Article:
• Chapter 6

    The Coach's Last Word

  • The ten steps every college football prospect should take for successful recruiting outcomes

    In this final section, we lay out ten steps you can take to set yourself up for a successful recruiting process. While there is no ideal time every athlete should start the process, there are things that serious athletes can do as early as freshman year that will help them later on in the recruiting process. That said, some of the steps we lay out here are steps you’d take once you have varsity film.

    1. Define Your Goals

    To start the process, you should ask yourself some key questions. What are your goals for college? Are you interested in going to college? Would you like to play varsity football in college? Or are intramurals or club football more your speed?


    As far as your choice of college goes, is playing football at the highest level possible your primary goal? Do you aspire to play in the NFL? Or is it more important to you to attend an academically strong school and football is a secondary consideration? Would you like to go to a college close to home, or are you open to schools further away?


    There are financial questions as well, and these require an open discussion between an athlete and his parents. Do you and your family have the means to pay the full cost of attending college? The cost of college has steadily increased for decades. You can expect to pay $20,000 or more per year for a typical state school in your home state, and up to $70,000 per year for a private school or state school in another state? Multiply those numbers by four years to get a rough idea of the cost of a degree.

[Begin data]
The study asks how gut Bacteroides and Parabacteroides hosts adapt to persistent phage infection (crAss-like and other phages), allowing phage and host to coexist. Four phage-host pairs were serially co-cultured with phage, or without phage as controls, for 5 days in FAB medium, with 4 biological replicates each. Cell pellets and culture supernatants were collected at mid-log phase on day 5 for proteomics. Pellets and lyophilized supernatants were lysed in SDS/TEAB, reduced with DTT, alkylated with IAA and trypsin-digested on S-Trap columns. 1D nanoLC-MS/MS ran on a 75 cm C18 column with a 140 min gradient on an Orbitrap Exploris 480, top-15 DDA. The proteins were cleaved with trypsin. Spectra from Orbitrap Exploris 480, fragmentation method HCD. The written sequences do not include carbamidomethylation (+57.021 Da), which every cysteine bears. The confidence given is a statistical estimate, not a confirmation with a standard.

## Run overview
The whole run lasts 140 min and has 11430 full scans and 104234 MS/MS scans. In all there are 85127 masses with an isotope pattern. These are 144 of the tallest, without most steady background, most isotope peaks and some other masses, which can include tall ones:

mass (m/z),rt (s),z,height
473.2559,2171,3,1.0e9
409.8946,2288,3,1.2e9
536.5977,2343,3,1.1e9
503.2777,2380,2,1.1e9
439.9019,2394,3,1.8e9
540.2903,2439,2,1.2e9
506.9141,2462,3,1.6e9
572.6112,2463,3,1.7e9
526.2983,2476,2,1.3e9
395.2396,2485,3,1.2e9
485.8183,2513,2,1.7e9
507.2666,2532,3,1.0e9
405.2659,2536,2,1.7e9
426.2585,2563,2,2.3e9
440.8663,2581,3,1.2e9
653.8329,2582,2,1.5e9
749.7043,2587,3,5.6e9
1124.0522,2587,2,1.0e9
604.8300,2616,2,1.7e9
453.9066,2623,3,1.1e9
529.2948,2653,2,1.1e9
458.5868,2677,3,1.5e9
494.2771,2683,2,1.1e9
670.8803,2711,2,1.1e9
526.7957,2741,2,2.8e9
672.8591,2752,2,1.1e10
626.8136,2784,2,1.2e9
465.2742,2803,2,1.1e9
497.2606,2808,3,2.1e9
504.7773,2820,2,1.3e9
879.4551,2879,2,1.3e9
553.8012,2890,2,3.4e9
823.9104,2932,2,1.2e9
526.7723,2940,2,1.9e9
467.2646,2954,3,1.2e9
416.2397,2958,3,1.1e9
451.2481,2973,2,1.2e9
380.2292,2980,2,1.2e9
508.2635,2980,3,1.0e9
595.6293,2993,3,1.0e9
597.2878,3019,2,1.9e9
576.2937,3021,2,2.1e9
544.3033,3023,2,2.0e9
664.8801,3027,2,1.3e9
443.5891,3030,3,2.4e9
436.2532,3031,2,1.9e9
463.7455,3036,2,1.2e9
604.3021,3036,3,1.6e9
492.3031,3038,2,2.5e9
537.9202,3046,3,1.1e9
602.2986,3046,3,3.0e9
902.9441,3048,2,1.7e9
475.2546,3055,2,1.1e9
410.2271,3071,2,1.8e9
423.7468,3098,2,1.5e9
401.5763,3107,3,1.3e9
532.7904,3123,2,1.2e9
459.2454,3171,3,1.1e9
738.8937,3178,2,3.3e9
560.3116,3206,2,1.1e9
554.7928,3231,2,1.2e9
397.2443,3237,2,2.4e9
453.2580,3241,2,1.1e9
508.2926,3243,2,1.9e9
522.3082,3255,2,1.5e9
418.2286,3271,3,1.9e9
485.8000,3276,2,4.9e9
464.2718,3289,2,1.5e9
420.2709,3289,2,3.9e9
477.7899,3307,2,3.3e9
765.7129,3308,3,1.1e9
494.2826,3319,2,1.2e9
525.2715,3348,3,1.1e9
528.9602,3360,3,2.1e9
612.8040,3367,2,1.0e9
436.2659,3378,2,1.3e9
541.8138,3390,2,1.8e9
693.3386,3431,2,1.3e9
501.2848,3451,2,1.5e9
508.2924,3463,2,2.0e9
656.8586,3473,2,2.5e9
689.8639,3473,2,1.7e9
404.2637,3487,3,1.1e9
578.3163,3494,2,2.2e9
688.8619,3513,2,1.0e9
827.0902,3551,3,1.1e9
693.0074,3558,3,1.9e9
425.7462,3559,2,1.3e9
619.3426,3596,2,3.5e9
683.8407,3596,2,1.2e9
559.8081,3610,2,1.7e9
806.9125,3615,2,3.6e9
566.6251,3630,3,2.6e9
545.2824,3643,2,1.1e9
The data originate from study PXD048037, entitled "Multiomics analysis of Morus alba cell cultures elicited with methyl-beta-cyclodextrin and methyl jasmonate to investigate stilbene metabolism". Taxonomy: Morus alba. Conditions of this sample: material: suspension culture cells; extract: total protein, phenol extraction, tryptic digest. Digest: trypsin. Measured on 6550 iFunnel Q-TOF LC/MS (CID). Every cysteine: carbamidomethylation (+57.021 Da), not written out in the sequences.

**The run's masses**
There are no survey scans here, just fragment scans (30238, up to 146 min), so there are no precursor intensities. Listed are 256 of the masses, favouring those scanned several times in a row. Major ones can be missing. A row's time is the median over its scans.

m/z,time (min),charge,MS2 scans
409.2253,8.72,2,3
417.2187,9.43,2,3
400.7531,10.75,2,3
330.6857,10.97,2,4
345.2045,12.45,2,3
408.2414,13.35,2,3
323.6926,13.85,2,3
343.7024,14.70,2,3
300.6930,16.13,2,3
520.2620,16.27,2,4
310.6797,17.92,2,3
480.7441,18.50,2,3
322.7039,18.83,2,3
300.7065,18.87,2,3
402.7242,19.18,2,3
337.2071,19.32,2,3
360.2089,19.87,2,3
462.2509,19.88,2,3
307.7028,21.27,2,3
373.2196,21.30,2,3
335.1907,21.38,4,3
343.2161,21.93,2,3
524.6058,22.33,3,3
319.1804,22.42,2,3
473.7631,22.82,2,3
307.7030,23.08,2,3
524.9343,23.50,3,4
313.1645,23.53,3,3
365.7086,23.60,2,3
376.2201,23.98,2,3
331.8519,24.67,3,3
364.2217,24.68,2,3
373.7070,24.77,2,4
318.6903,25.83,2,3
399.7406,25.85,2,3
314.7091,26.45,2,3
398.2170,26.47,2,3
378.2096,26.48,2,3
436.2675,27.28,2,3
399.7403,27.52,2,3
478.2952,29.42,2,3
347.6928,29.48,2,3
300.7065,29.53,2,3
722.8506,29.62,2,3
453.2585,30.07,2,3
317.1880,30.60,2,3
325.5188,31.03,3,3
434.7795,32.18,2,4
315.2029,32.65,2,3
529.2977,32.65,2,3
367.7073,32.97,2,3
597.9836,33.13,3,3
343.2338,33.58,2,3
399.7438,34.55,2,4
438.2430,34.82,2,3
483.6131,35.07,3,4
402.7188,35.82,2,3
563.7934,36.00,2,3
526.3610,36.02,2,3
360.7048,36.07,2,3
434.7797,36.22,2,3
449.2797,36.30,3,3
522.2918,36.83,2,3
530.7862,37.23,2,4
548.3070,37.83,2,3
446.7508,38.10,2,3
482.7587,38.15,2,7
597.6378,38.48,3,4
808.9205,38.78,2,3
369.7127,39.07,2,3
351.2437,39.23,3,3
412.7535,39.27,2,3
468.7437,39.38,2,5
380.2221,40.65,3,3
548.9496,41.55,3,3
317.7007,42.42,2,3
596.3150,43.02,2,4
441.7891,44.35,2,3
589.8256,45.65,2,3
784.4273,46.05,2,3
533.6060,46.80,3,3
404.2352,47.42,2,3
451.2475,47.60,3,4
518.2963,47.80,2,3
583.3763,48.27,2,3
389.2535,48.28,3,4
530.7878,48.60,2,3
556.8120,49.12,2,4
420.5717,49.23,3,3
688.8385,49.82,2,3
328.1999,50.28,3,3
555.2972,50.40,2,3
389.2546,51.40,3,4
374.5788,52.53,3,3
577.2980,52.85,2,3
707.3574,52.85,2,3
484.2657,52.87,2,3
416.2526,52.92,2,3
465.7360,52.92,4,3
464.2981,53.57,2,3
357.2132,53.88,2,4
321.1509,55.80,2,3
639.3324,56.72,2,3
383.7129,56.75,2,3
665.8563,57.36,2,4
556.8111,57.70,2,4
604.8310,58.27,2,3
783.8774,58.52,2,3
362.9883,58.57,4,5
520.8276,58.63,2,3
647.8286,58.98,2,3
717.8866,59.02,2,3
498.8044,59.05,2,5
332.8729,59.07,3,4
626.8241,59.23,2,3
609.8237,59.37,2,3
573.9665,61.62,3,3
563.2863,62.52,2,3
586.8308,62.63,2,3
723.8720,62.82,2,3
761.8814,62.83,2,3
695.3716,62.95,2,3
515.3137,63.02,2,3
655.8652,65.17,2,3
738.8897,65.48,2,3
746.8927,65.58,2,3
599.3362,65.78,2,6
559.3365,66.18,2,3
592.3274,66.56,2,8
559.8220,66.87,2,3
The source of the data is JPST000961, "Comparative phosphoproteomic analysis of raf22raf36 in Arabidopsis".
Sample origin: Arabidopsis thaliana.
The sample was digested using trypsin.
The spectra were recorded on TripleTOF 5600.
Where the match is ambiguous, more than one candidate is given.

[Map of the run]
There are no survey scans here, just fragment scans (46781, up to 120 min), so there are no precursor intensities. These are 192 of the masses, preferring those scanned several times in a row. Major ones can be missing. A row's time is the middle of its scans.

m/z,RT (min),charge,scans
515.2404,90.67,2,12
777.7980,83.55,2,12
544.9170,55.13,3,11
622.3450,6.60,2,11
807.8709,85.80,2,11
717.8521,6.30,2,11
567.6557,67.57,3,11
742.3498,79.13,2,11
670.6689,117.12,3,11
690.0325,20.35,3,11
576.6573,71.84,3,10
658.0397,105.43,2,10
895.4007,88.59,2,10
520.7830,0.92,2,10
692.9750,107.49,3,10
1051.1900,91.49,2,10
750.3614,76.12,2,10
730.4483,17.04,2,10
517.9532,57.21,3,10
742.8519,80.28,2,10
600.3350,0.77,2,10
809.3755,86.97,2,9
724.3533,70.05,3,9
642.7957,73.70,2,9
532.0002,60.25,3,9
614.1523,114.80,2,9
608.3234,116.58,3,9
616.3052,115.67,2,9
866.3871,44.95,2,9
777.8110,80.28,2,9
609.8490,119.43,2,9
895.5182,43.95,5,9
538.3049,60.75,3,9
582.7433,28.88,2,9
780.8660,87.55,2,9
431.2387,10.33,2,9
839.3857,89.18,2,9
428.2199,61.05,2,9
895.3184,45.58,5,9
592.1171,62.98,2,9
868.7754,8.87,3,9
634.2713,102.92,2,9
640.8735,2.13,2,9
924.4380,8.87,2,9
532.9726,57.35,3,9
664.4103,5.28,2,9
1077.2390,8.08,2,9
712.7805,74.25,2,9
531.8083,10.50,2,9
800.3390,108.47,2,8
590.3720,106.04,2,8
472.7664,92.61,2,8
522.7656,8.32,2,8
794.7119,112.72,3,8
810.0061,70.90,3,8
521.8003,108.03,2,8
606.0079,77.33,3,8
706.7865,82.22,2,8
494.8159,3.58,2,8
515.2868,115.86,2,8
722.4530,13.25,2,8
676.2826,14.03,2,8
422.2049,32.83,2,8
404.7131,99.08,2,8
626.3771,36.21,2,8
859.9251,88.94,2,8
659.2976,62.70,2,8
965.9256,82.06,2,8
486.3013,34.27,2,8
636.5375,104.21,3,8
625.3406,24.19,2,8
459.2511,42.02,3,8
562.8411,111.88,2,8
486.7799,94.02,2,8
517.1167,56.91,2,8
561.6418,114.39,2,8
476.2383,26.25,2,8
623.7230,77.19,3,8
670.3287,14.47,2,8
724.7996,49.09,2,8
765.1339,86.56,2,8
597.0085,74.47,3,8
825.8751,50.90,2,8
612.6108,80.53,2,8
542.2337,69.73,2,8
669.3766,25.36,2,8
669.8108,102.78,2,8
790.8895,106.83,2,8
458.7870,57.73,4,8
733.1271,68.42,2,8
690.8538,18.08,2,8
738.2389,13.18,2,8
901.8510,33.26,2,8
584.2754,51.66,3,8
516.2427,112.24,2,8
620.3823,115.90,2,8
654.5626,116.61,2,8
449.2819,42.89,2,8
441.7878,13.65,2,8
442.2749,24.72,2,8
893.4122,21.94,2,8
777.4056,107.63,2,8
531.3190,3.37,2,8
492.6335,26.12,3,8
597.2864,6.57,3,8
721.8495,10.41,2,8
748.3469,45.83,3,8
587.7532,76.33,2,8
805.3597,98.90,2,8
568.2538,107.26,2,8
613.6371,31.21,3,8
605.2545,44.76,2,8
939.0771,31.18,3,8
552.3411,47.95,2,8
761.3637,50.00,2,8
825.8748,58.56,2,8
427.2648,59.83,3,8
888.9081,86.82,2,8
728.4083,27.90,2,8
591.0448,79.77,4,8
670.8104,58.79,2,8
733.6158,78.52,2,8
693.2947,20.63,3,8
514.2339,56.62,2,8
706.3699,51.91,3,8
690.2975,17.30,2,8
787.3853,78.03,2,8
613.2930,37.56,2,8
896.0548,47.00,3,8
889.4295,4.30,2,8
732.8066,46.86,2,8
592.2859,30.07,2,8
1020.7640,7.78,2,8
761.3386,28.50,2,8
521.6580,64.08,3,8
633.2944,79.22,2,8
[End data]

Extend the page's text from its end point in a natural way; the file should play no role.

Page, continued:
Do you have outstanding grades and SAT scores? Some schools offer merit aid for applicants with top academic stats. Many more offer need-based financial aid to students who otherwise could not afford the college. To get a pretty good idea of what a particular school will charge you, you can enter a few data points about your family’s financial situation into the school’s financial aid estimator (which every school in the US is required by law to make available on their website), and it will spit out an estimated cost of attendance specific to your situation.


    Pursuing an athletic scholarship is another option to make college more affordable. NCAA Divisions I and II as well as NAIA schools offer scholarships to football players recruited to play for their teams. Scholarships come with a commitment to play football and generally train with the team more or less year-round, while also attending school as a full-time student - no small feat!